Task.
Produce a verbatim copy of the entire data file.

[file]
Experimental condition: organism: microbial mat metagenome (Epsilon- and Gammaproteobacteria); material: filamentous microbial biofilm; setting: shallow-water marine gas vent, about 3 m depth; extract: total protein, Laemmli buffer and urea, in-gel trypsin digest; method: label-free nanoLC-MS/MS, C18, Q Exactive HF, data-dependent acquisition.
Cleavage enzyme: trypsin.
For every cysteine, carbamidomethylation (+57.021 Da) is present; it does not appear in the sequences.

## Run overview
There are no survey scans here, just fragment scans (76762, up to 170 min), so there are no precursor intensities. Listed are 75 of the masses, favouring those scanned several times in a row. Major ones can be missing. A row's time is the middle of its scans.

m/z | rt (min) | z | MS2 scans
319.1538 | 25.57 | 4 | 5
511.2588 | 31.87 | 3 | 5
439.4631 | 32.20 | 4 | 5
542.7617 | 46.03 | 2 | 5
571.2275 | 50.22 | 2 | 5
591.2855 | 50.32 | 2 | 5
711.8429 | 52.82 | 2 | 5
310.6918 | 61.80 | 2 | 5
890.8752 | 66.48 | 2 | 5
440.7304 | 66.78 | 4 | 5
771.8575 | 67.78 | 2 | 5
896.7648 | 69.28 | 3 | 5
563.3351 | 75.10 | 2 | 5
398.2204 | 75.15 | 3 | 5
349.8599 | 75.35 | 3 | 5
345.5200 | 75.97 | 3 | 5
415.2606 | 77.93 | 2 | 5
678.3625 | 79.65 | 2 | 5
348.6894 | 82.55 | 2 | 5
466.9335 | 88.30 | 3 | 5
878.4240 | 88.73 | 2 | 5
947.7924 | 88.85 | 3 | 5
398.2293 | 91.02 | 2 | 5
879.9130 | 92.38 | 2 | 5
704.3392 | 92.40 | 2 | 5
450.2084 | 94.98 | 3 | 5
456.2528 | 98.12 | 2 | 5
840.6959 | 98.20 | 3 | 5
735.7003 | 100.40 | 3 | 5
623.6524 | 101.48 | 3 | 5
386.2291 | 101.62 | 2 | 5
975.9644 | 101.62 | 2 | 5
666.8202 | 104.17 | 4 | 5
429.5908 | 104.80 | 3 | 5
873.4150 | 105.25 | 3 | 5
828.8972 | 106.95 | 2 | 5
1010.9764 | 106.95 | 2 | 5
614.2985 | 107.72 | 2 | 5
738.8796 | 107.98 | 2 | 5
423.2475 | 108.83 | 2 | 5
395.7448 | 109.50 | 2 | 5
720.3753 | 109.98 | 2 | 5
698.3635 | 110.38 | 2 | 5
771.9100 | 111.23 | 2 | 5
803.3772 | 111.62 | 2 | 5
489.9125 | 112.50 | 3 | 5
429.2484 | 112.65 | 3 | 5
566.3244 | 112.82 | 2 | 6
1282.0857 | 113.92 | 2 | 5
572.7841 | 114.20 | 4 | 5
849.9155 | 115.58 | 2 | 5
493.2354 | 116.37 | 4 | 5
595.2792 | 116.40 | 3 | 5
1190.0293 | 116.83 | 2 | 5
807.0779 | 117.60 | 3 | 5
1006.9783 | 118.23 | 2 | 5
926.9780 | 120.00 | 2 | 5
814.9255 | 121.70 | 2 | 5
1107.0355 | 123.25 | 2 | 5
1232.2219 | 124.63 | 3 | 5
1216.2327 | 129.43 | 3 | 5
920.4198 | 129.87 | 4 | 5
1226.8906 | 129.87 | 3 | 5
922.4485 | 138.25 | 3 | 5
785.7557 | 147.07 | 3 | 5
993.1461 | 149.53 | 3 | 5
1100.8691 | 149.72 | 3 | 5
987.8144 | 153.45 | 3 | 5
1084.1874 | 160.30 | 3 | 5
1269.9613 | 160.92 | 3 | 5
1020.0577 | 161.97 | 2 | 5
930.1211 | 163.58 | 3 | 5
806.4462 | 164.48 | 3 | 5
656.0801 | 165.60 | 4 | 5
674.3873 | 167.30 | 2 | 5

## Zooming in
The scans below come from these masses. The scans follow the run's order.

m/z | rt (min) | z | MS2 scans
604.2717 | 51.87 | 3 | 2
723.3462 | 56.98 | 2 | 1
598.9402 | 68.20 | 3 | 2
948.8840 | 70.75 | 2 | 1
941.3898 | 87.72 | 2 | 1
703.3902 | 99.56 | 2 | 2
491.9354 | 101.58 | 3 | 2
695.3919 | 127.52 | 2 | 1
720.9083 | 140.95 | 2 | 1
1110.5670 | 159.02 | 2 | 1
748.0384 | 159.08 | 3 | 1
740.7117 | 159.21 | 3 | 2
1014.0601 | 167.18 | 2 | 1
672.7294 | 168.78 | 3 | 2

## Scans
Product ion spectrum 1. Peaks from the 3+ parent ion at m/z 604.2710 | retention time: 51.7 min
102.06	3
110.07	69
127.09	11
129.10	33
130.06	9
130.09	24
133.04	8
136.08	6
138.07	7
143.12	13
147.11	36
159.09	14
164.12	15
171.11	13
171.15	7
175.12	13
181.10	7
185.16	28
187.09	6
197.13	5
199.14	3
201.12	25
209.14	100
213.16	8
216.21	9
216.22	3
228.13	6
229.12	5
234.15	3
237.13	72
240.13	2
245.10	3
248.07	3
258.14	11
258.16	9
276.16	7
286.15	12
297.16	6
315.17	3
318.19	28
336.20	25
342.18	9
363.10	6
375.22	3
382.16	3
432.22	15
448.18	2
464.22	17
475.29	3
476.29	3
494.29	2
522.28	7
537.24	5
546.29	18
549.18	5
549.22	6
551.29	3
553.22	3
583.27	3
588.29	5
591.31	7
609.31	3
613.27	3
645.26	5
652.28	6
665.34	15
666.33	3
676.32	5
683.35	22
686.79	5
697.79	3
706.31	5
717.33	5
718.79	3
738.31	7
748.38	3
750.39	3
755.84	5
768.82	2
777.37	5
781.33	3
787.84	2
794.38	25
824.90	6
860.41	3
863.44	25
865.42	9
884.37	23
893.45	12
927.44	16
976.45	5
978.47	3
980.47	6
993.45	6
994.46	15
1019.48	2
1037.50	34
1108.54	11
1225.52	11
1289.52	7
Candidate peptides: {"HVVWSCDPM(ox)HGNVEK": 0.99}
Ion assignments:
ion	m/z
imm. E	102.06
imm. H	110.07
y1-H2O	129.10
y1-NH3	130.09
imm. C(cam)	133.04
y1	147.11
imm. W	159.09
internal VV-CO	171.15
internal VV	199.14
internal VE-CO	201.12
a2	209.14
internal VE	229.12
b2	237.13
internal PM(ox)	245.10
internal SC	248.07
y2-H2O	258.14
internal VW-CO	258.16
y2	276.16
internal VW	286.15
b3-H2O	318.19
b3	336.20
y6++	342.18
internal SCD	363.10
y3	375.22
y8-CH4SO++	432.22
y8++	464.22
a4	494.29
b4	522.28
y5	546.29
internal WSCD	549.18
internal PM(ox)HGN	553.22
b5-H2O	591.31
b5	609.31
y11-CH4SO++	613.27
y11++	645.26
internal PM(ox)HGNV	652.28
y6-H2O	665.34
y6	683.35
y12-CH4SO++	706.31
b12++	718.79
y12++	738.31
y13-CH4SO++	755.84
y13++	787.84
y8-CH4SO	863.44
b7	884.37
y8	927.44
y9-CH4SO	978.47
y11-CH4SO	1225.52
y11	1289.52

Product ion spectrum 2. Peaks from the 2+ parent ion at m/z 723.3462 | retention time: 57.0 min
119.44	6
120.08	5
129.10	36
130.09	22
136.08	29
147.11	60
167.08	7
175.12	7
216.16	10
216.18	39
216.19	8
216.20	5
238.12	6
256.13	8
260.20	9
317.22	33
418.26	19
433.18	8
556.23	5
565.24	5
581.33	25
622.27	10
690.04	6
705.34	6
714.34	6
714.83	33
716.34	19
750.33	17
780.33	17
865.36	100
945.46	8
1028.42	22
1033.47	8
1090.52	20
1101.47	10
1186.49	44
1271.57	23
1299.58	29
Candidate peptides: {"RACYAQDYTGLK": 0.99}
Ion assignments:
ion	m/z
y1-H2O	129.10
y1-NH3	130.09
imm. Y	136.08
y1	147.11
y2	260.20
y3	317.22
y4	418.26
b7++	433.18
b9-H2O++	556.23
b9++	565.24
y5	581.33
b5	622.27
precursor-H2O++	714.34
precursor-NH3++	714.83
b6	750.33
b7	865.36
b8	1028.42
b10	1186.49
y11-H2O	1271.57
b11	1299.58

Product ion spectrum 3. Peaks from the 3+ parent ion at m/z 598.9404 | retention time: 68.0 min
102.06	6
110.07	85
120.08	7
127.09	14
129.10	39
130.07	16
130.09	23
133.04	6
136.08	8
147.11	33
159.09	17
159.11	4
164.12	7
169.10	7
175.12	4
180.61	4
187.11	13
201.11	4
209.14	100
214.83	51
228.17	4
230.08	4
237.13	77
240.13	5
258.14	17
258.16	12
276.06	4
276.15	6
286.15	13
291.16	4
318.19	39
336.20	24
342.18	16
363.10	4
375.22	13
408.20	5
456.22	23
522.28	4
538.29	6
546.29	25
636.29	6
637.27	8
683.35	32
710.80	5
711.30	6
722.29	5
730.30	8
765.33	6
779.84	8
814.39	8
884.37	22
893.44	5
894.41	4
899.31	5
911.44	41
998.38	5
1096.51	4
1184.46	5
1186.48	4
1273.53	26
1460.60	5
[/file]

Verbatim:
Experimental condition: organism: microbial mat metagenome (Epsilon- and Gammaproteobacteria); material: filamentous microbial biofilm; setting: shallow-water marine gas vent, about 3 m depth; extract: total protein, Laemmli buffer and urea, in-gel trypsin digest; method: label-free nanoLC-MS/MS, C18, Q Exactive HF, data-dependent acquisition.
Cleavage enzyme: trypsin.
For every cysteine, carbamidomethylation (+57.021 Da) is present; it does not appear in the sequences.

## Run overview
There are no survey scans here, just fragment scans (76762, up to 170 min), so there are no precursor intensities. Listed are 75 of the masses, favouring those scanned several times in a row. Major ones can be missing. A row's time is the middle of its scans.

m/z | rt (min) | z | MS2 scans
319.1538 | 25.57 | 4 | 5
511.2588 | 31.87 | 3 | 5
439.4631 | 32.20 | 4 | 5
542.7617 | 46.03 | 2 | 5
571.2275 | 50.22 | 2 | 5
591.2855 | 50.32 | 2 | 5
711.8429 | 52.82 | 2 | 5
310.6918 | 61.80 | 2 | 5
890.8752 | 66.48 | 2 | 5
440.7304 | 66.78 | 4 | 5
771.8575 | 67.78 | 2 | 5
896.7648 | 69.28 | 3 | 5
563.3351 | 75.10 | 2 | 5
398.2204 | 75.15 | 3 | 5
349.8599 | 75.35 | 3 | 5
345.5200 | 75.97 | 3 | 5
415.2606 | 77.93 | 2 | 5
678.3625 | 79.65 | 2 | 5
348.6894 | 82.55 | 2 | 5
466.9335 | 88.30 | 3 | 5
878.4240 | 88.73 | 2 | 5
947.7924 | 88.85 | 3 | 5
398.2293 | 91.02 | 2 | 5
879.9130 | 92.38 | 2 | 5
704.3392 | 92.40 | 2 | 5
450.2084 | 94.98 | 3 | 5
456.2528 | 98.12 | 2 | 5
840.6959 | 98.20 | 3 | 5
735.7003 | 100.40 | 3 | 5
623.6524 | 101.48 | 3 | 5
386.2291 | 101.62 | 2 | 5
975.9644 | 101.62 | 2 | 5
666.8202 | 104.17 | 4 | 5
429.5908 | 104.80 | 3 | 5
873.4150 | 105.25 | 3 | 5
828.8972 | 106.95 | 2 | 5
1010.9764 | 106.95 | 2 | 5
614.2985 | 107.72 | 2 | 5
738.8796 | 107.98 | 2 | 5
423.2475 | 108.83 | 2 | 5
395.7448 | 109.50 | 2 | 5
720.3753 | 109.98 | 2 | 5
698.3635 | 110.38 | 2 | 5
771.9100 | 111.23 | 2 | 5
803.3772 | 111.62 | 2 | 5
489.9125 | 112.50 | 3 | 5
429.2484 | 112.65 | 3 | 5
566.3244 | 112.82 | 2 | 6
1282.0857 | 113.92 | 2 | 5
572.7841 | 114.20 | 4 | 5
849.9155 | 115.58 | 2 | 5
493.2354 | 116.37 | 4 | 5
595.2792 | 116.40 | 3 | 5
1190.0293 | 116.83 | 2 | 5
807.0779 | 117.60 | 3 | 5
1006.9783 | 118.23 | 2 | 5
926.9780 | 120.00 | 2 | 5
814.9255 | 121.70 | 2 | 5
1107.0355 | 123.25 | 2 | 5
1232.2219 | 124.63 | 3 | 5
1216.2327 | 129.43 | 3 | 5
920.4198 | 129.87 | 4 | 5
1226.8906 | 129.87 | 3 | 5
922.4485 | 138.25 | 3 | 5
785.7557 | 147.07 | 3 | 5
993.1461 | 149.53 | 3 | 5
1100.8691 | 149.72 | 3 | 5
987.8144 | 153.45 | 3 | 5
1084.1874 | 160.30 | 3 | 5
1269.9613 | 160.92 | 3 | 5
1020.0577 | 161.97 | 2 | 5
930.1211 | 163.58 | 3 | 5
806.4462 | 164.48 | 3 | 5
656.0801 | 165.60 | 4 | 5
674.3873 | 167.30 | 2 | 5

## Zooming in
The scans below come from these masses. The scans follow the run's order.

m/z | rt (min) | z | MS2 scans
604.2717 | 51.87 | 3 | 2
723.3462 | 56.98 | 2 | 1
598.9402 | 68.20 | 3 | 2
948.8840 | 70.75 | 2 | 1
941.3898 | 87.72 | 2 | 1
703.3902 | 99.56 | 2 | 2
491.9354 | 101.58 | 3 | 2
695.3919 | 127.52 | 2 | 1
720.9083 | 140.95 | 2 | 1
1110.5670 | 159.02 | 2 | 1
748.0384 | 159.08 | 3 | 1
740.7117 | 159.21 | 3 | 2
1014.0601 | 167.18 | 2 | 1
672.7294 | 168.78 | 3 | 2

## Scans
Product ion spectrum 1. Peaks from the 3+ parent ion at m/z 604.2710 | retention time: 51.7 min
102.06	3
110.07	69
127.09	11
129.10	33
130.06	9
130.09	24
133.04	8
136.08	6
138.07	7
143.12	13
147.11	36
159.09	14
164.12	15
171.11	13
171.15	7
175.12	13
181.10	7
185.16	28
187.09	6
197.13	5
199.14	3
201.12	25
209.14	100
213.16	8
216.21	9
216.22	3
228.13	6
229.12	5
234.15	3
237.13	72
240.13	2
245.10	3
248.07	3
258.14	11
258.16	9
276.16	7
286.15	12
297.16	6
315.17	3
318.19	28
336.20	25
342.18	9
363.10	6
375.22	3
382.16	3
432.22	15
448.18	2
464.22	17
475.29	3
476.29	3
494.29	2
522.28	7
537.24	5
546.29	18
549.18	5
549.22	6
551.29	3
553.22	3
583.27	3
588.29	5
591.31	7
609.31	3
613.27	3
645.26	5
652.28	6
665.34	15
666.33	3
676.32	5
683.35	22
686.79	5
697.79	3
706.31	5
717.33	5
718.79	3
738.31	7
748.38	3
750.39	3
755.84	5
768.82	2
777.37	5
781.33	3
787.84	2
794.38	25
824.90	6
860.41	3
863.44	25
865.42	9
884.37	23
893.45	12
927.44	16
976.45	5
978.47	3
980.47	6
993.45	6
994.46	15
1019.48	2
1037.50	34
1108.54	11
1225.52	11
1289.52	7
Candidate peptides: {"HVVWSCDPM(ox)HGNVEK": 0.99}
Ion assignments:
ion	m/z
imm. E	102.06
imm. H	110.07
y1-H2O	129.10
y1-NH3	130.09
imm. C(cam)	133.04
y1	147.11
imm. W	159.09
internal VV-CO	171.15
internal VV	199.14
internal VE-CO	201.12
a2	209.14
internal VE	229.12
b2	237.13
internal PM(ox)	245.10
internal SC	248.07
y2-H2O	258.14
internal VW-CO	258.16
y2	276.16
internal VW	286.15
b3-H2O	318.19
b3	336.20
y6++	342.18
internal SCD	363.10
y3	375.22
y8-CH4SO++	432.22
y8++	464.22
a4	494.29
b4	522.28
y5	546.29
internal WSCD	549.18
internal PM(ox)HGN	553.22
b5-H2O	591.31
b5	609.31
y11-CH4SO++	613.27
y11++	645.26
internal PM(ox)HGNV	652.28
y6-H2O	665.34
y6	683.35
y12-CH4SO++	706.31
b12++	718.79
y12++	738.31
y13-CH4SO++	755.84
y13++	787.84
y8-CH4SO	863.44
b7	884.37
y8	927.44
y9-CH4SO	978.47
y11-CH4SO	1225.52
y11	1289.52

Product ion spectrum 2. Peaks from the 2+ parent ion at m/z 723.3462 | retention time: 57.0 min
119.44	6
120.08	5
129.10	36
130.09	22
136.08	29
147.11	60
167.08	7
175.12	7
216.16	10
216.18	39
216.19	8
216.20	5
238.12	6
256.13	8
260.20	9
317.22	33
418.26	19
433.18	8
556.23	5
565.24	5
581.33	25
622.27	10
690.04	6
705.34	6
714.34	6
714.83	33
716.34	19
750.33	17
780.33	17
865.36	100
945.46	8
1028.42	22
1033.47	8
1090.52	20
1101.47	10
1186.49	44
1271.57	23
1299.58	29
Candidate peptides: {"RACYAQDYTGLK": 0.99}
Ion assignments:
ion	m/z
y1-H2O	129.10
y1-NH3	130.09
imm. Y	136.08
y1	147.11
y2	260.20
y3	317.22
y4	418.26
b7++	433.18
b9-H2O++	556.23
b9++	565.24
y5	581.33
b5	622.27
precursor-H2O++	714.34
precursor-NH3++	714.83
b6	750.33
b7	865.36
b8	1028.42
b10	1186.49
y11-H2O	1271.57
b11	1299.58

Product ion spectrum 3. Peaks from the 3+ parent ion at m/z 598.9404 | retention time: 68.0 min
102.06	6
110.07	85
120.08	7
127.09	14
129.10	39
130.07	16
130.09	23
133.04	6
136.08	8
147.11	33
159.09	17
159.11	4
164.12	7
169.10	7
175.12	4
180.61	4
187.11	13
201.11	4
209.14	100
214.83	51
228.17	4
230.08	4
237.13	77
240.13	5
258.14	17
258.16	12
276.06	4
276.15	6
286.15	13
291.16	4
318.19	39
336.20	24
342.18	16
363.10	4
375.22	13
408.20	5
456.22	23
522.28	4
538.29	6
546.29	25
636.29	6
637.27	8
683.35	32
710.80	5
711.30	6
722.29	5
730.30	8
765.33	6
779.84	8
814.39	8
884.37	22
893.44	5
894.41	4
899.31	5
911.44	41
998.38	5
1096.51	4
1184.46	5
1186.48	4
1273.53	26
1460.60	5